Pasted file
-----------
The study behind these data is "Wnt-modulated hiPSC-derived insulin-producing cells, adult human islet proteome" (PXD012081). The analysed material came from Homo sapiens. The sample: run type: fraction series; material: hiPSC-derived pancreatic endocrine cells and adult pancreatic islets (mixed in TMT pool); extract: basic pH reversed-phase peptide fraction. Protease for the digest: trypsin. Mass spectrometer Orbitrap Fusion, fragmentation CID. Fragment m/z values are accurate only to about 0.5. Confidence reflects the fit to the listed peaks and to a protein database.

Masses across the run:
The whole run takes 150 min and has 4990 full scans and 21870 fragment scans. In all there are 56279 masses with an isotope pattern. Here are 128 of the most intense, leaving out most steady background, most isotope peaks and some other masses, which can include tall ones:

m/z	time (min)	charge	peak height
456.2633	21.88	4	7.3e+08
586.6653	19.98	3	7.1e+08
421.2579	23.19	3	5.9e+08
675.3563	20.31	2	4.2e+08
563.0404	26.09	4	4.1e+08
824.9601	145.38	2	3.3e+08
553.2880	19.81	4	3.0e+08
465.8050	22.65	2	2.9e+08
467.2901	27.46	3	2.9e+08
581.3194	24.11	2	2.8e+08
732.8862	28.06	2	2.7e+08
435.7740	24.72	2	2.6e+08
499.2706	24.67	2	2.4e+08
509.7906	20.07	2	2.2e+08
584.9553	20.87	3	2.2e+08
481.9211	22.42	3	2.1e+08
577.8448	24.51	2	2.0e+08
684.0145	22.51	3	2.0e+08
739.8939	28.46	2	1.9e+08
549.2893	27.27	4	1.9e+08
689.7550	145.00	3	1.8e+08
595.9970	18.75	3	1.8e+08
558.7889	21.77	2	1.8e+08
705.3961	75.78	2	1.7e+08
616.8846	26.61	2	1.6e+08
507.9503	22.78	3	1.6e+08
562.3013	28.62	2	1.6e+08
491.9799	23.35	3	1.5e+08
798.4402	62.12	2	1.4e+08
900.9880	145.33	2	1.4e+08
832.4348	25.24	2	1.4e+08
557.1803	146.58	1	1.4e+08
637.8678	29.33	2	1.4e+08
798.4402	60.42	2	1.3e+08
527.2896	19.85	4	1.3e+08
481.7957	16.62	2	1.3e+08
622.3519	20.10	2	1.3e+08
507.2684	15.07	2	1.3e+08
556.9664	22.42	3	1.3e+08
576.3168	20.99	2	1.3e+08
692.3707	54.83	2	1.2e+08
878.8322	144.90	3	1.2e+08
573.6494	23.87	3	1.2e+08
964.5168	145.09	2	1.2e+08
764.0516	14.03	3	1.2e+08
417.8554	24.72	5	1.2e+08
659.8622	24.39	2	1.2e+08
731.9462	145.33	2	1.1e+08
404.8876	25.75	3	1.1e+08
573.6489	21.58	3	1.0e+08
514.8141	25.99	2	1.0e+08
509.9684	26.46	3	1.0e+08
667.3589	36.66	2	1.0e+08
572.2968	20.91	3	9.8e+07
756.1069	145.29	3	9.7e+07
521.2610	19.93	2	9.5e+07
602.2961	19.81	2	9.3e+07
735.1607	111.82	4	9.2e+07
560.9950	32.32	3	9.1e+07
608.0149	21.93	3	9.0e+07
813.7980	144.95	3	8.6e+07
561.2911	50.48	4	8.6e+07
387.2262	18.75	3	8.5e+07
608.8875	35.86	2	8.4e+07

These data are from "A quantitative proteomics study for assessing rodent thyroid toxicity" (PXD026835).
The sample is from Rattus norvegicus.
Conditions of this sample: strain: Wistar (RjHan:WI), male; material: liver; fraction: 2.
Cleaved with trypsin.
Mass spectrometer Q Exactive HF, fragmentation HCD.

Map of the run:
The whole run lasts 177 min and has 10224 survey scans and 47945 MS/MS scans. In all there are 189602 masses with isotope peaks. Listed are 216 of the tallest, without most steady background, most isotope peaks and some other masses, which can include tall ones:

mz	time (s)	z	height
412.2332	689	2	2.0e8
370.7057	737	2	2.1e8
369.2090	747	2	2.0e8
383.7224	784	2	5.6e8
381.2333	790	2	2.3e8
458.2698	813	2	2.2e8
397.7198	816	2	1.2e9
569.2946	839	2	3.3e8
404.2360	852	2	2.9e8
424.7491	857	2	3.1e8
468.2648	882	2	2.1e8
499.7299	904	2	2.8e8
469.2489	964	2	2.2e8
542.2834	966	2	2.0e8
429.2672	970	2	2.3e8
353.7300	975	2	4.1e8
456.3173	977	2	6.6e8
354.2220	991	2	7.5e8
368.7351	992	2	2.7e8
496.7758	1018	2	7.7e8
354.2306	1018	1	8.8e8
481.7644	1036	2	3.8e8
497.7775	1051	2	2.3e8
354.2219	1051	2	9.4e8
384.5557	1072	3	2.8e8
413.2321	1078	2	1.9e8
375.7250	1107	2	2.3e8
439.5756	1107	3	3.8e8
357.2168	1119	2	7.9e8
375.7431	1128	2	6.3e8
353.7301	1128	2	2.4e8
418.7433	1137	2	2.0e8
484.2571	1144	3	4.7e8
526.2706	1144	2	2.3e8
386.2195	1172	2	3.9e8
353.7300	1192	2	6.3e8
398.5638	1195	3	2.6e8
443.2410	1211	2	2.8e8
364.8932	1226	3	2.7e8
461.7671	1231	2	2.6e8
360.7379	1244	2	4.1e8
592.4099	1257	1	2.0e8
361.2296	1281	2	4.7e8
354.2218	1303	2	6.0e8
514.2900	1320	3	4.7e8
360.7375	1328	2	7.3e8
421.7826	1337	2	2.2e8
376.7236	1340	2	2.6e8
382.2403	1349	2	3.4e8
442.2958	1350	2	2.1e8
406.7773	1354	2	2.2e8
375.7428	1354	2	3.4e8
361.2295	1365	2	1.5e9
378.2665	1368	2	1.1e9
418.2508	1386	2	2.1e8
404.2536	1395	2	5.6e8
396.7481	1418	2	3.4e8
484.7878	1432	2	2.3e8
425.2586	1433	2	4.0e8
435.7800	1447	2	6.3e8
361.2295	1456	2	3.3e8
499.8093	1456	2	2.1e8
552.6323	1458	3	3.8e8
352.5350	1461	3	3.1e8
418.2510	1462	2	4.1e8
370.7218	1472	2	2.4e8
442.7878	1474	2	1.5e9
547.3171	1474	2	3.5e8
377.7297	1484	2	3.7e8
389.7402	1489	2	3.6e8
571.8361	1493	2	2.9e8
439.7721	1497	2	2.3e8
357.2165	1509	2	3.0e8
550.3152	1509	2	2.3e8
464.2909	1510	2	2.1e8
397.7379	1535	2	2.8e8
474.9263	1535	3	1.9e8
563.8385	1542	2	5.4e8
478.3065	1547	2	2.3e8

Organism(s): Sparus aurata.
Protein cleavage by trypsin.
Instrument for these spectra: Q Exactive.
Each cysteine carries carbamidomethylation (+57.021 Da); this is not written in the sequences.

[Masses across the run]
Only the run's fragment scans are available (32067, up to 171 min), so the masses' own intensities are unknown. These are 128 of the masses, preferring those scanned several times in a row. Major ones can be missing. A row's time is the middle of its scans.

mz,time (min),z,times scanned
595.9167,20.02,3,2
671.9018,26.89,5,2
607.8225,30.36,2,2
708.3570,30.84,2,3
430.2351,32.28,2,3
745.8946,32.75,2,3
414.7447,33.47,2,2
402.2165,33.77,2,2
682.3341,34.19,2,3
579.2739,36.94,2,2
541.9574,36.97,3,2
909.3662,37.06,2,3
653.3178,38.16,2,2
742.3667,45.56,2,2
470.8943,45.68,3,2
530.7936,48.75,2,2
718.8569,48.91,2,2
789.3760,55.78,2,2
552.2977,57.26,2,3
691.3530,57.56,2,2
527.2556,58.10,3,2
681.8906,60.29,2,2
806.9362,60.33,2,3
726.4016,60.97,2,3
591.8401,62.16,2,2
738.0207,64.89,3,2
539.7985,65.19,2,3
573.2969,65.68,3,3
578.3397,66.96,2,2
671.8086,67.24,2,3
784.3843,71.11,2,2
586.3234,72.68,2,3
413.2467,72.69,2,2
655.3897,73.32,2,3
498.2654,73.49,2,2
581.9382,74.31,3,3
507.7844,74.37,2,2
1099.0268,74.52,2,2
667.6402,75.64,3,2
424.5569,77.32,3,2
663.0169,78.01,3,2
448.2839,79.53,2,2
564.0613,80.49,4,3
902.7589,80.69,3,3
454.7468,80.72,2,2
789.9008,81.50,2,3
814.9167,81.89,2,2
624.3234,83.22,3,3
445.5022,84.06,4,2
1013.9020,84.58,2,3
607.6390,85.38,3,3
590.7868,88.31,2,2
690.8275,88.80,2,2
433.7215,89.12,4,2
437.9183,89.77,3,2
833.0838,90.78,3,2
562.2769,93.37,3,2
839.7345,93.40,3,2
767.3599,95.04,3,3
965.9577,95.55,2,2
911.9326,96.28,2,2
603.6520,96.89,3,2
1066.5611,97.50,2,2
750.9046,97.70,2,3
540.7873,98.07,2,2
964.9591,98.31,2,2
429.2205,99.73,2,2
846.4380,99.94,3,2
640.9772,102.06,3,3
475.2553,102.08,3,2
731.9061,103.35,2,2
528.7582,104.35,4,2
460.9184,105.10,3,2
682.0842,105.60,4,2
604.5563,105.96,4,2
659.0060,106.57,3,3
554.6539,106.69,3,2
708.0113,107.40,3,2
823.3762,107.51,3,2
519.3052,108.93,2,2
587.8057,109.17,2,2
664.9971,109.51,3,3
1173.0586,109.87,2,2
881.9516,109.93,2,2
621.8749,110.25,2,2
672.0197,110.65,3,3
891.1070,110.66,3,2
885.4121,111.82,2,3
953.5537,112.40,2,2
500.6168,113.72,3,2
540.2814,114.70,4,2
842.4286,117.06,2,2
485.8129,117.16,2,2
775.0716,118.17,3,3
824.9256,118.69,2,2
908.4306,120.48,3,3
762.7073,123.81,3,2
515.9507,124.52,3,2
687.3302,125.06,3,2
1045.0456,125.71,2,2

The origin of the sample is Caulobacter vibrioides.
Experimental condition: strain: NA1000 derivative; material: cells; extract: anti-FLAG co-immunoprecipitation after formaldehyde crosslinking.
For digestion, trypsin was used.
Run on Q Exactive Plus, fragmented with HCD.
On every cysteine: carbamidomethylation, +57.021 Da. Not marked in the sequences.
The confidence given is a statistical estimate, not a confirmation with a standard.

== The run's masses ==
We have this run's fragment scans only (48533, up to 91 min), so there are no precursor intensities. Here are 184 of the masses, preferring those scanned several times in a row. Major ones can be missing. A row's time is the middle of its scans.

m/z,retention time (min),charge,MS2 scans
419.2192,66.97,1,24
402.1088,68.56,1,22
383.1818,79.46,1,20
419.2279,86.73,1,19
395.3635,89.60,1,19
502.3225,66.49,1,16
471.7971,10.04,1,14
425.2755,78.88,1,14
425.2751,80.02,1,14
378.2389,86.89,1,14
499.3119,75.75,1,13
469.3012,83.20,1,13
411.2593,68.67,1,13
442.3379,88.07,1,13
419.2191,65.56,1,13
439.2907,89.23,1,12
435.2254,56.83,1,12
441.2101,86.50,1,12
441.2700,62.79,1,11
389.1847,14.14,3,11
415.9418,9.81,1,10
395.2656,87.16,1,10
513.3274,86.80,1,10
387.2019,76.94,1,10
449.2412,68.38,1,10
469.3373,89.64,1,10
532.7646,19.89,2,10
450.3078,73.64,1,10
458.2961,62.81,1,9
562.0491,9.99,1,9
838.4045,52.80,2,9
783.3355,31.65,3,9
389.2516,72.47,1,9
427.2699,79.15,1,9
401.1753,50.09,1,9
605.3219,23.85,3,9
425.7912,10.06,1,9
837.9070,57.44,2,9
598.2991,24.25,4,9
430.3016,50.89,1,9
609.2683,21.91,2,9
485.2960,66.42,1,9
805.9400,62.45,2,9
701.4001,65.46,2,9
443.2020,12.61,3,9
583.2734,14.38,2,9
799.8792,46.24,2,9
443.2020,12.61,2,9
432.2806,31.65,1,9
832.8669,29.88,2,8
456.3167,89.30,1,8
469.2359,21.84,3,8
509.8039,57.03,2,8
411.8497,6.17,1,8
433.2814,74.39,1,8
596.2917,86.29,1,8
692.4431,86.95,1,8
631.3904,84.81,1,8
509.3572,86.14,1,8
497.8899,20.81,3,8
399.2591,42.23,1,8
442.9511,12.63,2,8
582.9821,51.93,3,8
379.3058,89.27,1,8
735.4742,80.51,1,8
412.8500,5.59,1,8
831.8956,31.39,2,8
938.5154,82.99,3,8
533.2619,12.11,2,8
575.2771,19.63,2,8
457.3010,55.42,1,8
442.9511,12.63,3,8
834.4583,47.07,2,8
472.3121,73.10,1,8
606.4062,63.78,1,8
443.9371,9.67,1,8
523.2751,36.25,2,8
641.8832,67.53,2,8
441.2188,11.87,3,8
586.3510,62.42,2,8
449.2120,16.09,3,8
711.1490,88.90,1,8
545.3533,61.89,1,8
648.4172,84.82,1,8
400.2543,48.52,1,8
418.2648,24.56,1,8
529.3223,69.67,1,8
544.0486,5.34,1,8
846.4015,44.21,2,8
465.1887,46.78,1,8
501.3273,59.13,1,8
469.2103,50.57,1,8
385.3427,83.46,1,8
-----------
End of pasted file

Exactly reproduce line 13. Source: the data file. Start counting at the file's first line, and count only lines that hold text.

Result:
467.2901	27.46	3	2.9e+08